Luckily for you, dear readers, I rate my films on entertainment value. Mostly. So, I can say that for a summer film, this is entertaining. Is it a great film? Oh, hells no. Is it immensely watchable? Yes, yes it it. The film moves so fast that there is nary a moment to catch a breath. It moves from one action scene to another with a fierce aplomb that is rarely seen outside of a Michael Baymovie. It’s resemblance to a Michael Bay film is it’s downfall, though. The quick cuts during the fight scenes are truly horrible.
You can never actually see what is going on. The camera never stops. It is constantly moving and shaking and nauseating. I saw this in 2-D and can’t even imagine how I would even know what’s going on on screen in 3-D. 3-D requires a slower film making style to allow your eyes to adjust to the action onscreen. This never slows down.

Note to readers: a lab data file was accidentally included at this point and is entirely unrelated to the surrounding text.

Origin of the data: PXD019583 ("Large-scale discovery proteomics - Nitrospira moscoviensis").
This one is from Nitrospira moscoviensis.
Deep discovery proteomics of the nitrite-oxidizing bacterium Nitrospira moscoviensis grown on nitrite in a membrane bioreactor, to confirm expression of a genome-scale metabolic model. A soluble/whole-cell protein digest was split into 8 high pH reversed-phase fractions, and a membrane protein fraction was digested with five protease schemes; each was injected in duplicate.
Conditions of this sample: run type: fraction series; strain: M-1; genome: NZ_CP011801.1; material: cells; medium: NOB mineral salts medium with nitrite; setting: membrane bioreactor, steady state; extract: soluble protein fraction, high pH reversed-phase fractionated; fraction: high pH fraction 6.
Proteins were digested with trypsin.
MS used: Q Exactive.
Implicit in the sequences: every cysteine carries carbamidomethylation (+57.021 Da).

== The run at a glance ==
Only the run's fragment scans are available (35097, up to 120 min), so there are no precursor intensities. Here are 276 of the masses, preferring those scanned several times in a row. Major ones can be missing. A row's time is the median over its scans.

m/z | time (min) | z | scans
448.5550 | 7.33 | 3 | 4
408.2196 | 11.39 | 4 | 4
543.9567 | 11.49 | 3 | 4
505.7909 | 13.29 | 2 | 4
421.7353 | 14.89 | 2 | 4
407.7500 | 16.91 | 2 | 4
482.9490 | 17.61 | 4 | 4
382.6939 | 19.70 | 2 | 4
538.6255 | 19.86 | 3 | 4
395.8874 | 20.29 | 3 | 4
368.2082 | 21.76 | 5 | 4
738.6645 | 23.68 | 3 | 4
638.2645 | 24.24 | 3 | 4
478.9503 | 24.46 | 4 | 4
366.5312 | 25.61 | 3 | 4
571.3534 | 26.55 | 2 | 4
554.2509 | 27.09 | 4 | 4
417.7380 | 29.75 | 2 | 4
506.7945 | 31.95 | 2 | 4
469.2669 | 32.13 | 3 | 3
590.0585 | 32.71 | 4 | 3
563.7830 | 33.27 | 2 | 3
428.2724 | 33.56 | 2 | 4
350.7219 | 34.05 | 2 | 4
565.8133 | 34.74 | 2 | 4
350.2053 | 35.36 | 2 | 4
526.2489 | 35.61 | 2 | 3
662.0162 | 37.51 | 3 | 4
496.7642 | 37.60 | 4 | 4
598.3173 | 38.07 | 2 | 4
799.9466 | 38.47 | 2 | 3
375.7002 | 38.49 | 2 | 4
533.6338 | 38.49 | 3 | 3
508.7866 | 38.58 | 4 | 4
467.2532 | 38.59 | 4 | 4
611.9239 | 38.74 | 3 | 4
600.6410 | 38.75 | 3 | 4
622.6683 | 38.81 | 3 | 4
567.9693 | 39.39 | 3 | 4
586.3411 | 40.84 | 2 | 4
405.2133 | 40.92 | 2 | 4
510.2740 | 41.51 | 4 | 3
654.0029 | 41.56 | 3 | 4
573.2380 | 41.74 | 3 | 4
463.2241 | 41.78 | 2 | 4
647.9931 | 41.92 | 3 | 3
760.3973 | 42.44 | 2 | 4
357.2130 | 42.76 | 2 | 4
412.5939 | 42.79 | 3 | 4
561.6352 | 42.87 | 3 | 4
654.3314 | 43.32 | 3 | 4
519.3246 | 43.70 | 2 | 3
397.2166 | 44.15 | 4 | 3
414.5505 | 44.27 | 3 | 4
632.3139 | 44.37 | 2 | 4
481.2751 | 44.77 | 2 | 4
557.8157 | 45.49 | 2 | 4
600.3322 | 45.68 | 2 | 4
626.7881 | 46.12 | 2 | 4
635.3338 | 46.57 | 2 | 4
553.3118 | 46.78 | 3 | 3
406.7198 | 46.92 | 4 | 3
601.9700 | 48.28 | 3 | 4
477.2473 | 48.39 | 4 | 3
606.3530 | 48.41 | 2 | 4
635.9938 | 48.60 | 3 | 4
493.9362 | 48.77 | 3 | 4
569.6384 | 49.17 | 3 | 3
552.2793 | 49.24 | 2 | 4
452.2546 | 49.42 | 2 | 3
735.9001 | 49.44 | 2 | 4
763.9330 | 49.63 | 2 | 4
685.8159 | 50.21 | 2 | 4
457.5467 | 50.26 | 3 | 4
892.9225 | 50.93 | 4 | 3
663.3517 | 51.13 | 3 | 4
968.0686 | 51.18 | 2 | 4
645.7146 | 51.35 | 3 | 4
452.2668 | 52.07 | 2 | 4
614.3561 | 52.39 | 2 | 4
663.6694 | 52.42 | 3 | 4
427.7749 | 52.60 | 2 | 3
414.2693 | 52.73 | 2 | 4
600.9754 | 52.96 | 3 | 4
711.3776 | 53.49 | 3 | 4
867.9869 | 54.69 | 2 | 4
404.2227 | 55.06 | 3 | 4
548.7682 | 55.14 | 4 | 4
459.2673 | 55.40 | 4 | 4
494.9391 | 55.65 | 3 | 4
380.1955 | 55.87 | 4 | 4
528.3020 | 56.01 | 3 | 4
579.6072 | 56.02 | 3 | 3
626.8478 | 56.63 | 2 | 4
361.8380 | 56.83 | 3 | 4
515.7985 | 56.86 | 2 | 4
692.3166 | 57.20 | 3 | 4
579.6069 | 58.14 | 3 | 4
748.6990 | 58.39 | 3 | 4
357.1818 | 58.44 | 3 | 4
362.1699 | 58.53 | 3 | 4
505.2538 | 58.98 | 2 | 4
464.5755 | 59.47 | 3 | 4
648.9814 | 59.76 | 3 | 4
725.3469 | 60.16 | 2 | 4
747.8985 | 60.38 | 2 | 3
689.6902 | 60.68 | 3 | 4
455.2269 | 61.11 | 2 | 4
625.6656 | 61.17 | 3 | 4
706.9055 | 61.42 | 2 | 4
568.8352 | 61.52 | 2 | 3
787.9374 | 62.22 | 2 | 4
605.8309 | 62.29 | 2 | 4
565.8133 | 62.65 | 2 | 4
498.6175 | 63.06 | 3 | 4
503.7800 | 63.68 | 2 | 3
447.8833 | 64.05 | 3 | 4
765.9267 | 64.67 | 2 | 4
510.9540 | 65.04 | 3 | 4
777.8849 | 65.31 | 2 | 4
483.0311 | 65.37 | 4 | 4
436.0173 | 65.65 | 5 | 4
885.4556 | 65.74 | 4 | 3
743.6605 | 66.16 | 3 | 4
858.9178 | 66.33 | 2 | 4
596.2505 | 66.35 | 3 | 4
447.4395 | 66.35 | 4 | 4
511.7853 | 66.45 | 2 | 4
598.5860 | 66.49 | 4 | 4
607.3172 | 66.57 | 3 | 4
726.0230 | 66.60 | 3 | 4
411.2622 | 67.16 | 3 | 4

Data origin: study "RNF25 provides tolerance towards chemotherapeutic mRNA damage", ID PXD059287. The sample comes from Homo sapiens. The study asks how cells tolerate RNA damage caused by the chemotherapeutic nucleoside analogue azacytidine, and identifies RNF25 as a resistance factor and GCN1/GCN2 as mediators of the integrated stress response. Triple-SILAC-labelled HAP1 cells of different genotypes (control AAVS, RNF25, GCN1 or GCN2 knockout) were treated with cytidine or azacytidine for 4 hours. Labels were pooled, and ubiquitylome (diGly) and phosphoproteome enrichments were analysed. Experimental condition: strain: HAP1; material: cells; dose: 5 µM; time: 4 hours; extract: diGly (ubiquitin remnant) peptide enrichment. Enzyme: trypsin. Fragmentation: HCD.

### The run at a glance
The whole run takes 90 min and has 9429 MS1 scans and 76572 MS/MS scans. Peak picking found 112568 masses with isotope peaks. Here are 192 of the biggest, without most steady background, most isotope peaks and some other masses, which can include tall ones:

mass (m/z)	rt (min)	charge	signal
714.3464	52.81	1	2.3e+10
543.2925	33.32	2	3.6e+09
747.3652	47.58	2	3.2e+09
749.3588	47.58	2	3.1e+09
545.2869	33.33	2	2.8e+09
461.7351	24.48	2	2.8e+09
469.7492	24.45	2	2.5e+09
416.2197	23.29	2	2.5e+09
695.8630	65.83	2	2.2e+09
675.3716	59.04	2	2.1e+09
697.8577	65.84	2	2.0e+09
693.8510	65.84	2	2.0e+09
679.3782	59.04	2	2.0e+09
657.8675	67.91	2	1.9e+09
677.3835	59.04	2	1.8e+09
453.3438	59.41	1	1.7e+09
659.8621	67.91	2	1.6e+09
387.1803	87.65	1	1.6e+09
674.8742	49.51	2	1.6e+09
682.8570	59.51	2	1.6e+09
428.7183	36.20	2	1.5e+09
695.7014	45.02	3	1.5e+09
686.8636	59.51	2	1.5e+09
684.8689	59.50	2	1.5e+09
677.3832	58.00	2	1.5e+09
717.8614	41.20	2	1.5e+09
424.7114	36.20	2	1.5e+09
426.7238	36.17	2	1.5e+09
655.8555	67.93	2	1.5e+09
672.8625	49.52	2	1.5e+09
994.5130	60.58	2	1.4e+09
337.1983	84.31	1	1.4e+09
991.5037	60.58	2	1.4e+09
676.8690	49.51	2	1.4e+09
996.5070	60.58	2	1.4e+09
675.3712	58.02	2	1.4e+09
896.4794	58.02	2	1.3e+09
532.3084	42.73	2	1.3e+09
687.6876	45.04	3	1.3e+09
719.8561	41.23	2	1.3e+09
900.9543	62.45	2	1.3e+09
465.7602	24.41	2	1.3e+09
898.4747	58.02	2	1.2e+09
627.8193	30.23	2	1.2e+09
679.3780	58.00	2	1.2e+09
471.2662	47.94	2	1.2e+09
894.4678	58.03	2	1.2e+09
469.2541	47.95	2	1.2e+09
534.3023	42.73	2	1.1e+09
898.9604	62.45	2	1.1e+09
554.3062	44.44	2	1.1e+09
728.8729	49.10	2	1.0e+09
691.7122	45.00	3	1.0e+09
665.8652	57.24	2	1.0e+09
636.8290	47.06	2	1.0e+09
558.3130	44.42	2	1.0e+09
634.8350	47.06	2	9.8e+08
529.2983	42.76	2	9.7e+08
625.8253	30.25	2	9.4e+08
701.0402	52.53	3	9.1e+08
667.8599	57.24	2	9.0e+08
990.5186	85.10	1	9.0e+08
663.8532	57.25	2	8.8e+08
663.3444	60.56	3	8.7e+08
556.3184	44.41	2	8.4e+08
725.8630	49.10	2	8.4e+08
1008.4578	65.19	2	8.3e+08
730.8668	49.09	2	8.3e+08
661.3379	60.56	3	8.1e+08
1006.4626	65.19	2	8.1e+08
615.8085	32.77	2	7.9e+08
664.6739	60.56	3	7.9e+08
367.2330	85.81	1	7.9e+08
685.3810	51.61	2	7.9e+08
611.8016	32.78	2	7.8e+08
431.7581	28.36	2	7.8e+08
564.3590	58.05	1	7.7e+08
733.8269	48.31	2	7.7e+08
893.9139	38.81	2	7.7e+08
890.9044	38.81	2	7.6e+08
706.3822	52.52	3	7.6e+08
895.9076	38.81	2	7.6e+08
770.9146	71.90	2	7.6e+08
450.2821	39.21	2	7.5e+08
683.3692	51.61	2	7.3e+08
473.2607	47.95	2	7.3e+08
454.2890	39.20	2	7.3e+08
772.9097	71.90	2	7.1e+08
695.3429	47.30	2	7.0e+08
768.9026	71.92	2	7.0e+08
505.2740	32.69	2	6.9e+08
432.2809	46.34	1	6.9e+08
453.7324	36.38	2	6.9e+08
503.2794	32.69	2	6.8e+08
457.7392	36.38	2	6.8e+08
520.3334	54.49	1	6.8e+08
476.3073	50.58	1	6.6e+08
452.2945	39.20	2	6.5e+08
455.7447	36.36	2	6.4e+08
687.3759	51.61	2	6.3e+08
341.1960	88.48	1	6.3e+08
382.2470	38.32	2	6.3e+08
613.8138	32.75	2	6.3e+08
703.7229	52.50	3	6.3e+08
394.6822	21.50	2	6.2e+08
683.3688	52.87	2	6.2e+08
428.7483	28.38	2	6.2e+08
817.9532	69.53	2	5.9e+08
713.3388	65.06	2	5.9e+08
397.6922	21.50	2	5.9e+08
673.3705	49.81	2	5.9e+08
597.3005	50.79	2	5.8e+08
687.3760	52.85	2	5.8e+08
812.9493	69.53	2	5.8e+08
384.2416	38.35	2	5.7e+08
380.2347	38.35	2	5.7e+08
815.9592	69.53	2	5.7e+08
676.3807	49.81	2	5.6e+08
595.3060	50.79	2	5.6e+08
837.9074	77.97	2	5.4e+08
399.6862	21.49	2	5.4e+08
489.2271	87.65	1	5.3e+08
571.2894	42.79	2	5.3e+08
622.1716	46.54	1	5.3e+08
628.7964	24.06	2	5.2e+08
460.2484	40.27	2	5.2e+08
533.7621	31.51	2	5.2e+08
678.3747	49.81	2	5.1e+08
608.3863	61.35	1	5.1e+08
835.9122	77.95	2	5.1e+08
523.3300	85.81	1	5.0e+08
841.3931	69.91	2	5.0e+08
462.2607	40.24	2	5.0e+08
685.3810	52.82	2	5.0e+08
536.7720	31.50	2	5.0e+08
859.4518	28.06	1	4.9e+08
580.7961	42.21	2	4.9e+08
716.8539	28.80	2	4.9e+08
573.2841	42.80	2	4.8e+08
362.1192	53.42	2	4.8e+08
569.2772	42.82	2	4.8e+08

The action scenes are also preposterous. In particular, there is a scene where Abe (Benjamin Walker looking startlingly like a young Liam Neeson) is chasing Jack Barts (Marton Csokas) through a stampede of horses. They are bouncing on and over and alongside the horses. At one point, Barts actually picks up a horse and throws it at Lincoln. Really. (I can’t even believe I just typed that.) I was laughing so hard I almost pulled a spit-take. In another scene, Speed (Jimmi Simpson) bursts through the wall of a plantation on a horse and carriage. Literally, the horses burst through the wall. I laughed so hard I almost cried. I had tears running down my cheeks, it was so funny.